Relevance, validation, affirmation—if we're honest, don't most of us want these? If we're honest, don't most of us hope to find these in our careers, our vocations, our workplaces? The more pious might chime in here, might say, “I only seek relevance and validation in the eyes of The One,” and perhaps that’s true (for them). But my life-experience has taught me something about the things we say: so often we use our words like fresh paint (as if there's no rust underneath) or reverse psychology (as if we can say ourselves into believing) or invisibility cloaks (as if we can hide our human frailty under fantasy and magic). The desire to be seen, known, and recognized as successful is as human as breathing. It grows from ego, sure, but weren't we all created with an ego (which most certainly ensures our survival)? But the play of modern career--doesn't it exacerbate the ego's already voracious appetite?
Allow me to answer that last question for you. Yes.
This, I think, is why it's high time we said the true thing instead of the right (i.e., the marketable) thing. And here's the true thing, at least for me: I want you to see me as a relevant, successful, and important as I go about my craft, my career. (I said as much on Tuesday.)
For three days, now, I’ve been noodling on vocation, relevance, irrelevance, and success. As much as I'd love for you to see this noodling as a poignant, maybe even novel work on the topic, let me be clear: this is not new stuff. (Is there anything new under the sun?) There are others who’ve written competent volumes on the ways in which our vocational aspirations so often fall prey to the ego. Consider vocational guru Victor Frankl's statement about vocational success from his book Man's Search for Meaning:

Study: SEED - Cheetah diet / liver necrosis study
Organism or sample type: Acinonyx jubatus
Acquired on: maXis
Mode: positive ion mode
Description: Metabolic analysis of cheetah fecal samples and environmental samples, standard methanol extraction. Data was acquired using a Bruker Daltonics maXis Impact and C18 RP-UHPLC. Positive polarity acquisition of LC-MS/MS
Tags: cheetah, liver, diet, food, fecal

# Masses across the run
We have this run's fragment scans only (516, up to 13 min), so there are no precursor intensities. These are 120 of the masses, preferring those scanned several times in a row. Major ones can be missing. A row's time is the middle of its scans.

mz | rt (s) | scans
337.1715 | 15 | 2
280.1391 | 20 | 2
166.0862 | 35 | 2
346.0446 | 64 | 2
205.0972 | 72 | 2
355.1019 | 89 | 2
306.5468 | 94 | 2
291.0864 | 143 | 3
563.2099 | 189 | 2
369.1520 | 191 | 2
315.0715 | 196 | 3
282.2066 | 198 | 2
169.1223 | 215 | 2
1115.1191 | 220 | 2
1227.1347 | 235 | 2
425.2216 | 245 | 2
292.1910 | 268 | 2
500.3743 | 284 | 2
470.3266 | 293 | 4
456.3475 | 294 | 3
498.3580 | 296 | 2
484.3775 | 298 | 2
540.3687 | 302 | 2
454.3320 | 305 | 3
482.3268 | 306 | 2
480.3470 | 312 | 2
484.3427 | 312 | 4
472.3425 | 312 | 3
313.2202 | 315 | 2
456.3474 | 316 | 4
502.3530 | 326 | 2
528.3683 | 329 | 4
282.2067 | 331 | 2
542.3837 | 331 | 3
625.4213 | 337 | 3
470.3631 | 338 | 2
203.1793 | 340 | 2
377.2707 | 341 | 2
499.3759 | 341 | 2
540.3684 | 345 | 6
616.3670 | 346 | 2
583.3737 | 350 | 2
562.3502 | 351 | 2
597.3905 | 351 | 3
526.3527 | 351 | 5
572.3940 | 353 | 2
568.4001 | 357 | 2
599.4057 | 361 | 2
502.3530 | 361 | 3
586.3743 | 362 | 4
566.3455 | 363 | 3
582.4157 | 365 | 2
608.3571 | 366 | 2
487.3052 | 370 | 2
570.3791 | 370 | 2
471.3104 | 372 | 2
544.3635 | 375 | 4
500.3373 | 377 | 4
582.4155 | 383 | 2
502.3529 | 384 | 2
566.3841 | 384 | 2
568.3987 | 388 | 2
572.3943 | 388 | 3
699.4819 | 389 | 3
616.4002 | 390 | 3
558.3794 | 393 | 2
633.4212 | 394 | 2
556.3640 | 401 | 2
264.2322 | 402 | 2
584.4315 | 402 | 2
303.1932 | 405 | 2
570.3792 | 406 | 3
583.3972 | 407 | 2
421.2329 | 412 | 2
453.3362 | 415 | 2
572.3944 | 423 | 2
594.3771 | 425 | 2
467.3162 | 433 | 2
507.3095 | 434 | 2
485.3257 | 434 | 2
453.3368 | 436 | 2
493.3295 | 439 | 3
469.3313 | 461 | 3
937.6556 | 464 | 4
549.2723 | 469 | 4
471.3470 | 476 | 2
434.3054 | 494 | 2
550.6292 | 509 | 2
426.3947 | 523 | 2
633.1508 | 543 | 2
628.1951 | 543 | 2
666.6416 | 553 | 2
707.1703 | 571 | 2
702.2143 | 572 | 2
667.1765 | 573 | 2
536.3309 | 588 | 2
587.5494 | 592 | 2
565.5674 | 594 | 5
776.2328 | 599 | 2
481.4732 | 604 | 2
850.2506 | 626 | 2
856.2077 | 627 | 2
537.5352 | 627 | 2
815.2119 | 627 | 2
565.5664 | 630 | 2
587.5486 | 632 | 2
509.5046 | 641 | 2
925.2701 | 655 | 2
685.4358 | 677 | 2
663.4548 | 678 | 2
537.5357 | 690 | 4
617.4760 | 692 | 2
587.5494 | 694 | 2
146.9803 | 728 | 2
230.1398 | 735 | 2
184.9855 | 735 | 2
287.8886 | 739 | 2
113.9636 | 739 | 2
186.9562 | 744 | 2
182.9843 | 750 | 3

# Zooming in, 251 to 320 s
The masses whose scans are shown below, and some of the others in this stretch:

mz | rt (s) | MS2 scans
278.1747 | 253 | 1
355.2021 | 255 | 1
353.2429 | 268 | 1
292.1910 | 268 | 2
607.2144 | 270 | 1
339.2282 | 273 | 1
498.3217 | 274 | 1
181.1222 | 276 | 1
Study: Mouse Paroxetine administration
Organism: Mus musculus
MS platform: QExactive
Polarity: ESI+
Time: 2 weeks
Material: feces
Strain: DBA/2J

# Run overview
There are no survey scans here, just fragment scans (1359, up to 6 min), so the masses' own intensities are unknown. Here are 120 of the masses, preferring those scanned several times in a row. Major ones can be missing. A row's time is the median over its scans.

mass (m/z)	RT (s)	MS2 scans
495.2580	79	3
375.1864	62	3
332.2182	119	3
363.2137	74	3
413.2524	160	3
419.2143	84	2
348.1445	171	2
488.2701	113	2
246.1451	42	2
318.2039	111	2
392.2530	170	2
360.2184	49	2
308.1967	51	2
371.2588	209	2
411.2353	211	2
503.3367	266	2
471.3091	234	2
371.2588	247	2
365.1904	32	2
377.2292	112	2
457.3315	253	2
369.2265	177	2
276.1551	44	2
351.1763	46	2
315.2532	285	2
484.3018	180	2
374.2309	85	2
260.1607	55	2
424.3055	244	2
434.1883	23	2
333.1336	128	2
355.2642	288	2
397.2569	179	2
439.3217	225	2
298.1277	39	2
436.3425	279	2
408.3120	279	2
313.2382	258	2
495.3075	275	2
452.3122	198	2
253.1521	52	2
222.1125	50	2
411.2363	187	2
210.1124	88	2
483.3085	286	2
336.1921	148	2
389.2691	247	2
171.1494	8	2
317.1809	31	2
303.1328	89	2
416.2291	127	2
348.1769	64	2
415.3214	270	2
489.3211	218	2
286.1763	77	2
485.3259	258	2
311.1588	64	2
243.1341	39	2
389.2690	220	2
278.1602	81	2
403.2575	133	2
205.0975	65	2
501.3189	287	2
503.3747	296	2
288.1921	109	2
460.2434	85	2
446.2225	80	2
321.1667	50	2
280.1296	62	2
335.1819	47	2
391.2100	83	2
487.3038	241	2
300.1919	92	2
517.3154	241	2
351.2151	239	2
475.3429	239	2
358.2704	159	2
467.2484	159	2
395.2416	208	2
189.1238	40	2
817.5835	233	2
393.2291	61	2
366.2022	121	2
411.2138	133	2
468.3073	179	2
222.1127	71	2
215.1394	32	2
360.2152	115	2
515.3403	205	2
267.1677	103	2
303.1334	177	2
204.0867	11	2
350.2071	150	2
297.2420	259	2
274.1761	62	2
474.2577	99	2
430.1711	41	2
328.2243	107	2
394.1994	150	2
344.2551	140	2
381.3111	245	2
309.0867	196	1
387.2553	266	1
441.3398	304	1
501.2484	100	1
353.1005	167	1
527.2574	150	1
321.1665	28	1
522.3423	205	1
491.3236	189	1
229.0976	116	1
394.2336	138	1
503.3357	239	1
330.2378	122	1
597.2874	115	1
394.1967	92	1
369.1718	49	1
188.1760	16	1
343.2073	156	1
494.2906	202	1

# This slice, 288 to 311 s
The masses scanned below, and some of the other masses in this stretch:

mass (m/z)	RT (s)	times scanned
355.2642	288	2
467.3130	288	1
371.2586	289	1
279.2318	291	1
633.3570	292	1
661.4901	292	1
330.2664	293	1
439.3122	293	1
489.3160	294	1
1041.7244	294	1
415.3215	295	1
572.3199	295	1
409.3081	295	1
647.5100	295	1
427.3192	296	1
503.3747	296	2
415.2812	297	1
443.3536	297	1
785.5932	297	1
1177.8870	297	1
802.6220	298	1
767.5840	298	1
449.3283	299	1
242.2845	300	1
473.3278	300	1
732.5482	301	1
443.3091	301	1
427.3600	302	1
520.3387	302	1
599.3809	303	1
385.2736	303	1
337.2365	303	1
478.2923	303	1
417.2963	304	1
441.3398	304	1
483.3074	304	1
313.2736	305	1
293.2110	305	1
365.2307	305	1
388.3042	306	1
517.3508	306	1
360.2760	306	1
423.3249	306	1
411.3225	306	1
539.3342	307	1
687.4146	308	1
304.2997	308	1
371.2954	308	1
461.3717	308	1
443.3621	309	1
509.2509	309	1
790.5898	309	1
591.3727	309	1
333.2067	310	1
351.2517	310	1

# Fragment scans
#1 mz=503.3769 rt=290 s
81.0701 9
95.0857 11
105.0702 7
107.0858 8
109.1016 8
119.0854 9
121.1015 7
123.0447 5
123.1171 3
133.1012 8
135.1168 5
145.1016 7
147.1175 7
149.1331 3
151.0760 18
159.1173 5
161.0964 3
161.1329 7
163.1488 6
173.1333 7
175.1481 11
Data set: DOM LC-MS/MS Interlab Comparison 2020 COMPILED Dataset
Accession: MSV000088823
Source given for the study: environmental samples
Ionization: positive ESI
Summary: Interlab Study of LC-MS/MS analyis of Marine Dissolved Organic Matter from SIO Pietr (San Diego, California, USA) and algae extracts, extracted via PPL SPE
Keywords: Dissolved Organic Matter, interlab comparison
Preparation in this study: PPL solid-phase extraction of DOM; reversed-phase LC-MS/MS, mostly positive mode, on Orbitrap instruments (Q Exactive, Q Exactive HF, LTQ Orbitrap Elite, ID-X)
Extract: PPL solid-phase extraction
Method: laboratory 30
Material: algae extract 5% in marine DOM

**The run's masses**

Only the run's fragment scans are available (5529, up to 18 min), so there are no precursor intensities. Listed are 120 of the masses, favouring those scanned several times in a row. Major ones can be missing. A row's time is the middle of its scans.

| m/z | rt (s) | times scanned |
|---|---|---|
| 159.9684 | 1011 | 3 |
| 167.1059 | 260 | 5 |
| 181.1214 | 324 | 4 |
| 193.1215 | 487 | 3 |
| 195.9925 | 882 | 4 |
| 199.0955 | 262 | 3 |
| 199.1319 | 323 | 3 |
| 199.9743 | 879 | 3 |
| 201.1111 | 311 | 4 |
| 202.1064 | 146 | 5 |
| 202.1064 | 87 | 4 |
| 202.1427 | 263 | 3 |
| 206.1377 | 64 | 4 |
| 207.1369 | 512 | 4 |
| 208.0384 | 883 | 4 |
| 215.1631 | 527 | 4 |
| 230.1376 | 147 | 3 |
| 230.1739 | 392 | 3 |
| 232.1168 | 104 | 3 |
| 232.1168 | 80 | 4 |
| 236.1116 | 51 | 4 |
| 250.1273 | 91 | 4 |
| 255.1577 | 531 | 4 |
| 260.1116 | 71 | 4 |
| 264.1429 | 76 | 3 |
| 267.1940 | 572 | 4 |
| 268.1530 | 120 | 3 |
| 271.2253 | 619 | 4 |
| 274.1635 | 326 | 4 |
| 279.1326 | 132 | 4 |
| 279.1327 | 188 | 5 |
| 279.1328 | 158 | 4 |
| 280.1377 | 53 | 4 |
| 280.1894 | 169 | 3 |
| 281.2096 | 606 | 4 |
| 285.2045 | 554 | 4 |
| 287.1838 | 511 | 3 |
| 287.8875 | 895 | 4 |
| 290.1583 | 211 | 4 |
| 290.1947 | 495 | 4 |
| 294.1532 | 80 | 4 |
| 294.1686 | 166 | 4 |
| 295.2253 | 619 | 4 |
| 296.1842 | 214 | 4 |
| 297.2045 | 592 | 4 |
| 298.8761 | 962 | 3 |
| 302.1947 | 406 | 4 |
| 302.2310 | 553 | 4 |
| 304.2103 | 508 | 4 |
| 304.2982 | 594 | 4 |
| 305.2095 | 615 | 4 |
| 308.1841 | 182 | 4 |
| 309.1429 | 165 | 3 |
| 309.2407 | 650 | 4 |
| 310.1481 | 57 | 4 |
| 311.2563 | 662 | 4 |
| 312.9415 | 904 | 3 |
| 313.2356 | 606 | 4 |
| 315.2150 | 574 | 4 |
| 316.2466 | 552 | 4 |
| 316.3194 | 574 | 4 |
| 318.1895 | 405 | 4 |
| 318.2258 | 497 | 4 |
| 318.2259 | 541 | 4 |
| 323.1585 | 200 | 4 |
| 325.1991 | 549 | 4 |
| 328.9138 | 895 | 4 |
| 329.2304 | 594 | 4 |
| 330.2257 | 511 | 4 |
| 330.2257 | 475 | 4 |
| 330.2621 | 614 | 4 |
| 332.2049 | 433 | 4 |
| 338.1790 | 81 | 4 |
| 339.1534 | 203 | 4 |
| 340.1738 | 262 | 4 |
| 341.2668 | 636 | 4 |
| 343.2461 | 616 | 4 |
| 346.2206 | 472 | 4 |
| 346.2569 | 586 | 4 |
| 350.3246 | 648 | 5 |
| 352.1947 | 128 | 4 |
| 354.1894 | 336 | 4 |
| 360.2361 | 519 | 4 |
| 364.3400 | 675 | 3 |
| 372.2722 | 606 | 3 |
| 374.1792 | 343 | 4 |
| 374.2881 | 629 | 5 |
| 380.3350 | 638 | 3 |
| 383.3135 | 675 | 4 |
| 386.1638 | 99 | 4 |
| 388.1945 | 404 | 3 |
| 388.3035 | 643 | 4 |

"Don't aim at success [or relevance, or validation, or affirmation]. The more you aim at it and make it a target, the more you are going to miss it. … [S]uccess, like happiness, cannot be pursued; it must ensue, and it only does so as the unintended side-effect of one's personal dedication to a cause greater than oneself or as the by-product of one's surrender to a person other than oneself. Happiness must happen, and the same holds for success: you have to let it happen by not caring about it."
(The bracketed language is my own, but seems a fitting addition.)
Success, relevance, validation—none of these things are ends. They are so often outside our control, even if we'd like to pretend that hard work and talent will bring us the goods. These byproducts--they come if they come (or on occasion, if you have the money to buy them), but if they do not, c'est la vie. Sometimes vocational success isn't in the cards.
So, I can't make you confront your lesser angel of ego, but I can lead you to purer water. And here's how I'll lead: I'll be honest with the ways my ego drives my work, and I'll say the true thing even if it's not the thing I should say. In that confession, I'll try my best to reach toward what Frankl calls serving a cause greater than myself or surrendering to a person other than myself. Maybe this will set me (even you?) on the proper vocational course. What is that course?
Let's explore that tomorrow. See you then?
As I work through this short series on vocation, please feel free to invite others along. I know I'm not alone in my questions on this topic, and I'd love to hear how you and your people are processing your own vocational questions.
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